The Herald of Everett, Washington
Customer service  |  Subscribe   |   Log in or sign up   |   Advertising information   |   Contact us
HeraldNet on Facebook HeraldNet on Twitter HeraldNet RSS feeds HeraldNet Pinterest HeraldNet Google Plus HeraldNet Youtube
HeraldNet Newsletters  Newsletters: Sign up  Green editions icon Green editions

Better garbage operations sought

SHARE: facebook Twitter icon Linkedin icon Google+ icon Email icon |  PRINTER-FRIENDLY  |  COMMENTS
By Noah Haglund
Herald Writer
@NWHaglund
Published:
EVERETT -- Snohomish County is negotiating to buy a rail yard from the Port of Everett to have more direct oversight of the system for sending local garbage to Eastern Washington.
The North Everett rail yard near the Snohomish River is where trucks take containers full of the county's garbage to be loaded onto trains heading to Roosevelt, in Klickitat County. By buying the property, the county hopes to better manage its garbage operations.
"It's basically just the ability long-term to control our own destiny," County Councilman Dave Gossett said.
The deal-making comes at the same time that the county is preparing to reevaluate its $20 million yearly long-haul garbage contract. Allied Waste Services leases the port property the county wants to buy and uses it to send garbage to the Roosevelt landfill.
Peter Camp, an executive director for County Executive Aaron Reardon, said that the real estate deal is likely to take months to complete. During a council committee meeting last week, Camp outlined a 32-month timetable for renegotiating the long-haul garbage contract. The plan includes public comment, opening a request for proposals and selecting a vendor.
In the future, the job could go to Allied Waste or to competitors such as Waste Management or another major player in the trash-hauling business. Allied, of Scottsdale, Ariz., operates a system in place since 1992. Originally, the county contracted with Rabanco, which Allied later acquired.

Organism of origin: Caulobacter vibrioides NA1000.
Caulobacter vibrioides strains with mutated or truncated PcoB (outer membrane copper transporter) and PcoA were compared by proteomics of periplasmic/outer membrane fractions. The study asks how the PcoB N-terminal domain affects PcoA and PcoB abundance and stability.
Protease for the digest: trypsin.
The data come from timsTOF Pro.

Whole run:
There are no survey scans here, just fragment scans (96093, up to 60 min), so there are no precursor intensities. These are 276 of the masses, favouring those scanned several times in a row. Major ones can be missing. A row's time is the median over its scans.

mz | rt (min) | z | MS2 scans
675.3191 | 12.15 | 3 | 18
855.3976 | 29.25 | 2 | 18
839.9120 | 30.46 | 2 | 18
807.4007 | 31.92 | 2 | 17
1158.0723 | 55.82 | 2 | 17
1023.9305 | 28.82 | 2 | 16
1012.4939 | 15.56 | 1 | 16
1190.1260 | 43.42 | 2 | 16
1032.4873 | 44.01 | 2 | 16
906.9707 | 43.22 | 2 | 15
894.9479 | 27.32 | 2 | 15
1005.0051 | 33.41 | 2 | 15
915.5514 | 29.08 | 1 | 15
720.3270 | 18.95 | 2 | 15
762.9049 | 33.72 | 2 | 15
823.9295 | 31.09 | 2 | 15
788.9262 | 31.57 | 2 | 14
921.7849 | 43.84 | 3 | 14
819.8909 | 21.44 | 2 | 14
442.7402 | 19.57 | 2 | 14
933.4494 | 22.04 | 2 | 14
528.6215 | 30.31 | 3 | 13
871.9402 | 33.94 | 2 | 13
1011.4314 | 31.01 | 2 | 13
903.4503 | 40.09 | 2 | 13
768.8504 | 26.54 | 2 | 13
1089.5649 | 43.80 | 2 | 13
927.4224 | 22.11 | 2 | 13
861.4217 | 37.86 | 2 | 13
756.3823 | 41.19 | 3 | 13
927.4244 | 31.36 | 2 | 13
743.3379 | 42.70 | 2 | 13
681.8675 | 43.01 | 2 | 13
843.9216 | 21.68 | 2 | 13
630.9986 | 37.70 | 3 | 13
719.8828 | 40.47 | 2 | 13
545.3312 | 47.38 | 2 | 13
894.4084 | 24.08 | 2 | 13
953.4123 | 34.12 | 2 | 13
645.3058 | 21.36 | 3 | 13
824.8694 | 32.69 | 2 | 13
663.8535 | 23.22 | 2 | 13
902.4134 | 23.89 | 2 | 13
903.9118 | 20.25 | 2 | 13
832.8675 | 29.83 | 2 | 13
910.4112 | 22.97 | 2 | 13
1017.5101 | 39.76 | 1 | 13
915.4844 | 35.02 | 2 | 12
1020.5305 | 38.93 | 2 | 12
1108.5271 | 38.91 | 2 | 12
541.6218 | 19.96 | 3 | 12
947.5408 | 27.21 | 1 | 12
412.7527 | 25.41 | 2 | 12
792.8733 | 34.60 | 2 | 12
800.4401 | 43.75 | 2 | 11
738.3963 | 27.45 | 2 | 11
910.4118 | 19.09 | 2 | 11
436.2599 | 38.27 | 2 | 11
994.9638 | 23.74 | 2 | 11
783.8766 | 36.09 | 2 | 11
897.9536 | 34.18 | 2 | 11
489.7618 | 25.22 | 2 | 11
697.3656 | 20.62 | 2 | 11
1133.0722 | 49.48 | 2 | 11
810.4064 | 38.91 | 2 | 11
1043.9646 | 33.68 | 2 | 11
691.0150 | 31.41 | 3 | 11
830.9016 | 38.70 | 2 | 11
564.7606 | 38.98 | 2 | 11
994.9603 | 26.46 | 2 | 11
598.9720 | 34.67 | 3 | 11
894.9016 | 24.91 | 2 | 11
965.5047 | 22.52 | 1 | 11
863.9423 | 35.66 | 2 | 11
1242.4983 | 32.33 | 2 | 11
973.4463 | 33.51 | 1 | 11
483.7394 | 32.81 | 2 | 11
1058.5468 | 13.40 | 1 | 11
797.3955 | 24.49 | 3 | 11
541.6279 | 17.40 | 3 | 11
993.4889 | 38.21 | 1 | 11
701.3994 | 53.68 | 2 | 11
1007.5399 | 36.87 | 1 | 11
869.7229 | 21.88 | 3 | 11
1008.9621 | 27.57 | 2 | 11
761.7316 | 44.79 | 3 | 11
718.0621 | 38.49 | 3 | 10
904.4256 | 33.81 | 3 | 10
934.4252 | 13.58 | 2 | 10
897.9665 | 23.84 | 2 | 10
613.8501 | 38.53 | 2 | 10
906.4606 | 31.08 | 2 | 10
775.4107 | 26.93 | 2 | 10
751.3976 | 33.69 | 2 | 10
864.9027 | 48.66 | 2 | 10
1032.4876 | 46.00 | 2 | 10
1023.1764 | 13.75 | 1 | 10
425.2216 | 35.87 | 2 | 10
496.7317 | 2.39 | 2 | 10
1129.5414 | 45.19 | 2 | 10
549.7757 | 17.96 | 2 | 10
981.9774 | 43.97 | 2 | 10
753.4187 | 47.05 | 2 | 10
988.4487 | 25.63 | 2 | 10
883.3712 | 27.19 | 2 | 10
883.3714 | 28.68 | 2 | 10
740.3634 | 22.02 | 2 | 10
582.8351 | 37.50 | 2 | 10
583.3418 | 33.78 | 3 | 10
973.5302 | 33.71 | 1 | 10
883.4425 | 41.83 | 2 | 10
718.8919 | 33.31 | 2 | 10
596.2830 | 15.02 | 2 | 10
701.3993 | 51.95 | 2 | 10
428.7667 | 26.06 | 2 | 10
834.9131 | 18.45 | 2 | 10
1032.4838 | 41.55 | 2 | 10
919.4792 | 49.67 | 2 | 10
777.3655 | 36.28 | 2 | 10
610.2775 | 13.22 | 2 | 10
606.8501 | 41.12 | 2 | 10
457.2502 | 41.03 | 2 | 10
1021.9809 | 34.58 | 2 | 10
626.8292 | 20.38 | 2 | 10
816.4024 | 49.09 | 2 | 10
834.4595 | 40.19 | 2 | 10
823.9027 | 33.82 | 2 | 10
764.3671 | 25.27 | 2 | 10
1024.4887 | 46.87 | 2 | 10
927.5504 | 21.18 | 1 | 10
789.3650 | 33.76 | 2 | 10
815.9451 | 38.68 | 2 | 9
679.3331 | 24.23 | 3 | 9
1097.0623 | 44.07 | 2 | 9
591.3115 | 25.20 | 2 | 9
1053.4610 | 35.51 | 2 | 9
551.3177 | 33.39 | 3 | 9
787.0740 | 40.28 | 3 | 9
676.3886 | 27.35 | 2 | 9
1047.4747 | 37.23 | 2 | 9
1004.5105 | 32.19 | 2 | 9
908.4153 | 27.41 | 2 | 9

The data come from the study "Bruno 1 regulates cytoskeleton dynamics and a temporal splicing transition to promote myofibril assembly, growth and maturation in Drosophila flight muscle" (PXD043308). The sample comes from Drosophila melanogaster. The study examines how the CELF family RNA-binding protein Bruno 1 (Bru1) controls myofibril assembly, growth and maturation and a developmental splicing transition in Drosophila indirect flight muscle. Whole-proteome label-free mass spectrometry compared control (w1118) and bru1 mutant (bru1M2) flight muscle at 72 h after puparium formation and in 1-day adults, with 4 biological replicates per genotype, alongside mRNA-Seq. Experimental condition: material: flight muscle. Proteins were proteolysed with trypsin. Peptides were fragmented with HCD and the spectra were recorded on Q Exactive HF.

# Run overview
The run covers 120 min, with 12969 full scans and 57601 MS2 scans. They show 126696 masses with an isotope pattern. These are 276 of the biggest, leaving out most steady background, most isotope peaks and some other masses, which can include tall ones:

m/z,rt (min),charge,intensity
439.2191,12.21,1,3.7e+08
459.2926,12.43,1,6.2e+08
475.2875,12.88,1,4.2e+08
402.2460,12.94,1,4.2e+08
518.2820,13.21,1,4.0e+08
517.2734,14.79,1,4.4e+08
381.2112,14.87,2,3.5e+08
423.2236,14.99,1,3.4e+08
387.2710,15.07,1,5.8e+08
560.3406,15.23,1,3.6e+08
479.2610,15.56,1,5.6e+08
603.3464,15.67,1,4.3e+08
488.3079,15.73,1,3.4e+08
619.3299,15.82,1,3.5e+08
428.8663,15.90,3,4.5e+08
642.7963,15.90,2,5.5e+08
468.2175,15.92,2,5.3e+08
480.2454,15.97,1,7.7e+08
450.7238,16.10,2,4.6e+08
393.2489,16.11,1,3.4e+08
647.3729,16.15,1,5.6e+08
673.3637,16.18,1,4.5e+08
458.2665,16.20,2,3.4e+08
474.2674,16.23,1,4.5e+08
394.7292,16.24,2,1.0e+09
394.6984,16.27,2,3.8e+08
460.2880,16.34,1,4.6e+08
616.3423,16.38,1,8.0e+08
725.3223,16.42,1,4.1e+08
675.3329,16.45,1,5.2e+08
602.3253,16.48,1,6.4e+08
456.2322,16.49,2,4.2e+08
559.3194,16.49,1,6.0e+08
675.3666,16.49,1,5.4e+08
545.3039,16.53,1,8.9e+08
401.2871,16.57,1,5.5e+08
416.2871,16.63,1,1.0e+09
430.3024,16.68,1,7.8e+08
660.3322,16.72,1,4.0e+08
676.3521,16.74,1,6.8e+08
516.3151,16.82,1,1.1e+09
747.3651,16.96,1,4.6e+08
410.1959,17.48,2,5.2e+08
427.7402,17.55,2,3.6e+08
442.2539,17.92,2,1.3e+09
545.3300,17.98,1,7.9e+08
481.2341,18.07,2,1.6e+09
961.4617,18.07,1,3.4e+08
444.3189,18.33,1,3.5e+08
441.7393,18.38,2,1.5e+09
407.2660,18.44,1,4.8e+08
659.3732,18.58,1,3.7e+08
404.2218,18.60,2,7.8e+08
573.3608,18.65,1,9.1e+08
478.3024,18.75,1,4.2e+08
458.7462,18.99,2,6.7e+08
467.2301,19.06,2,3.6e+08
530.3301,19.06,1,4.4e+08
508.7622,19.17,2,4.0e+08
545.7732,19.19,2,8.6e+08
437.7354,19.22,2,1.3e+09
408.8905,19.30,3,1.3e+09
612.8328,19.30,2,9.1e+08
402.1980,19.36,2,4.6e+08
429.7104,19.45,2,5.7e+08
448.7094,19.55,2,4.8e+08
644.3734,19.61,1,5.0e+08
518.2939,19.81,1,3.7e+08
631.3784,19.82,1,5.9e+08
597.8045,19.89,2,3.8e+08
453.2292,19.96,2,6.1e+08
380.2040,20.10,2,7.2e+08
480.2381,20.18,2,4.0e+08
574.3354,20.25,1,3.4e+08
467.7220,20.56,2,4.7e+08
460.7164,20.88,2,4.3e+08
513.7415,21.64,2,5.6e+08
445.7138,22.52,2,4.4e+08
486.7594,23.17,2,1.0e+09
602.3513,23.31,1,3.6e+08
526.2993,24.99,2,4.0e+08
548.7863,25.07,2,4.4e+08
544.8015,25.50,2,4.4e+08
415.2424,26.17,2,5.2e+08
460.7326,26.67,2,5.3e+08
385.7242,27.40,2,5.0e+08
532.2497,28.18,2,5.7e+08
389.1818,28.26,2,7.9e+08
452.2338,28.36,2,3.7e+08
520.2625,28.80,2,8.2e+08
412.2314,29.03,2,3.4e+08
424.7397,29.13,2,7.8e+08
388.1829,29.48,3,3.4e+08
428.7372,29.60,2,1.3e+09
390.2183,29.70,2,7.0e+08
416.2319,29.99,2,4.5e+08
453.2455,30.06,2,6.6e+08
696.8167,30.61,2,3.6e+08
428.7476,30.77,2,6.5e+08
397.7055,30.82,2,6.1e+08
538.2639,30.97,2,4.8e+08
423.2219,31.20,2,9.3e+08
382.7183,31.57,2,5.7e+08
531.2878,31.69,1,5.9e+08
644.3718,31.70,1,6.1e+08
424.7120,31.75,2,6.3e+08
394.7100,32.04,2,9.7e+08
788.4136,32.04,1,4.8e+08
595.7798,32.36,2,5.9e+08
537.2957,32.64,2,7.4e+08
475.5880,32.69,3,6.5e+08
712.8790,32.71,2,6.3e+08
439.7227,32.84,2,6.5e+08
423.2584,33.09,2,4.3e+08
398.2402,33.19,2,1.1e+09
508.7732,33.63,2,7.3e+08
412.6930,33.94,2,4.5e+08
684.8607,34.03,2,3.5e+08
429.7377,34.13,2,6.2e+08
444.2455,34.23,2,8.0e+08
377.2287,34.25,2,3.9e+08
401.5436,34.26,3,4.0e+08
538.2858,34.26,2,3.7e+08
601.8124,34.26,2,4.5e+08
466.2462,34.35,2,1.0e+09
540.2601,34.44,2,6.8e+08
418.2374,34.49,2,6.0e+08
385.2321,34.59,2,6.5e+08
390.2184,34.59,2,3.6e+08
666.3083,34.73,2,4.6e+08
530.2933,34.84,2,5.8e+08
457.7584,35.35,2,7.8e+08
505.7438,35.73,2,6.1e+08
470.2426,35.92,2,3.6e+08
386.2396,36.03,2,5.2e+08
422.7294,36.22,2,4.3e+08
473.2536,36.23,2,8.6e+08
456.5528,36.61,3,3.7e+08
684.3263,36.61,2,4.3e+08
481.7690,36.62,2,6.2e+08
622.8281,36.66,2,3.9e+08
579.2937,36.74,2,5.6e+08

The rail yard covers 15.8 acres in the Port's Riverside Business Park on the Snohomish River, port spokeswoman Lisa Lefeber said. The land includes railroad tracks and a spur of Burlington Northern Santa Fe's rail yard. There are two small field offices and a maintenance building, with most of the rest of the area for storage and moving cargo.
The port's contract with Allied Waste is set to expire in 2018, when the company has the option to renew for another 10 years. Allied pays the port about $660,000 annually.
Noah Haglund: 425-339-3465, nhaglund@heraldnet.com.
Story tags » WasteSnohomish County governmentPort of Everett

More Local News Headlines

NEWSLETTER

HeraldNet Headlines

Top stories and breaking news updates

Calendar

Share your comments: Log in using your HeraldNet account or your Facebook, Twitter or Disqus profile. Comments that violate the rules are subject to removal. Please see our terms of use. Please note that you must verify your email address for your comments to appear.

You are logged in using your HeraldNet ID. Click here to update your profile. | Log out.

Our new comment system is not supported in IE 7. Please upgrade your browser here.

comments powered by Disqus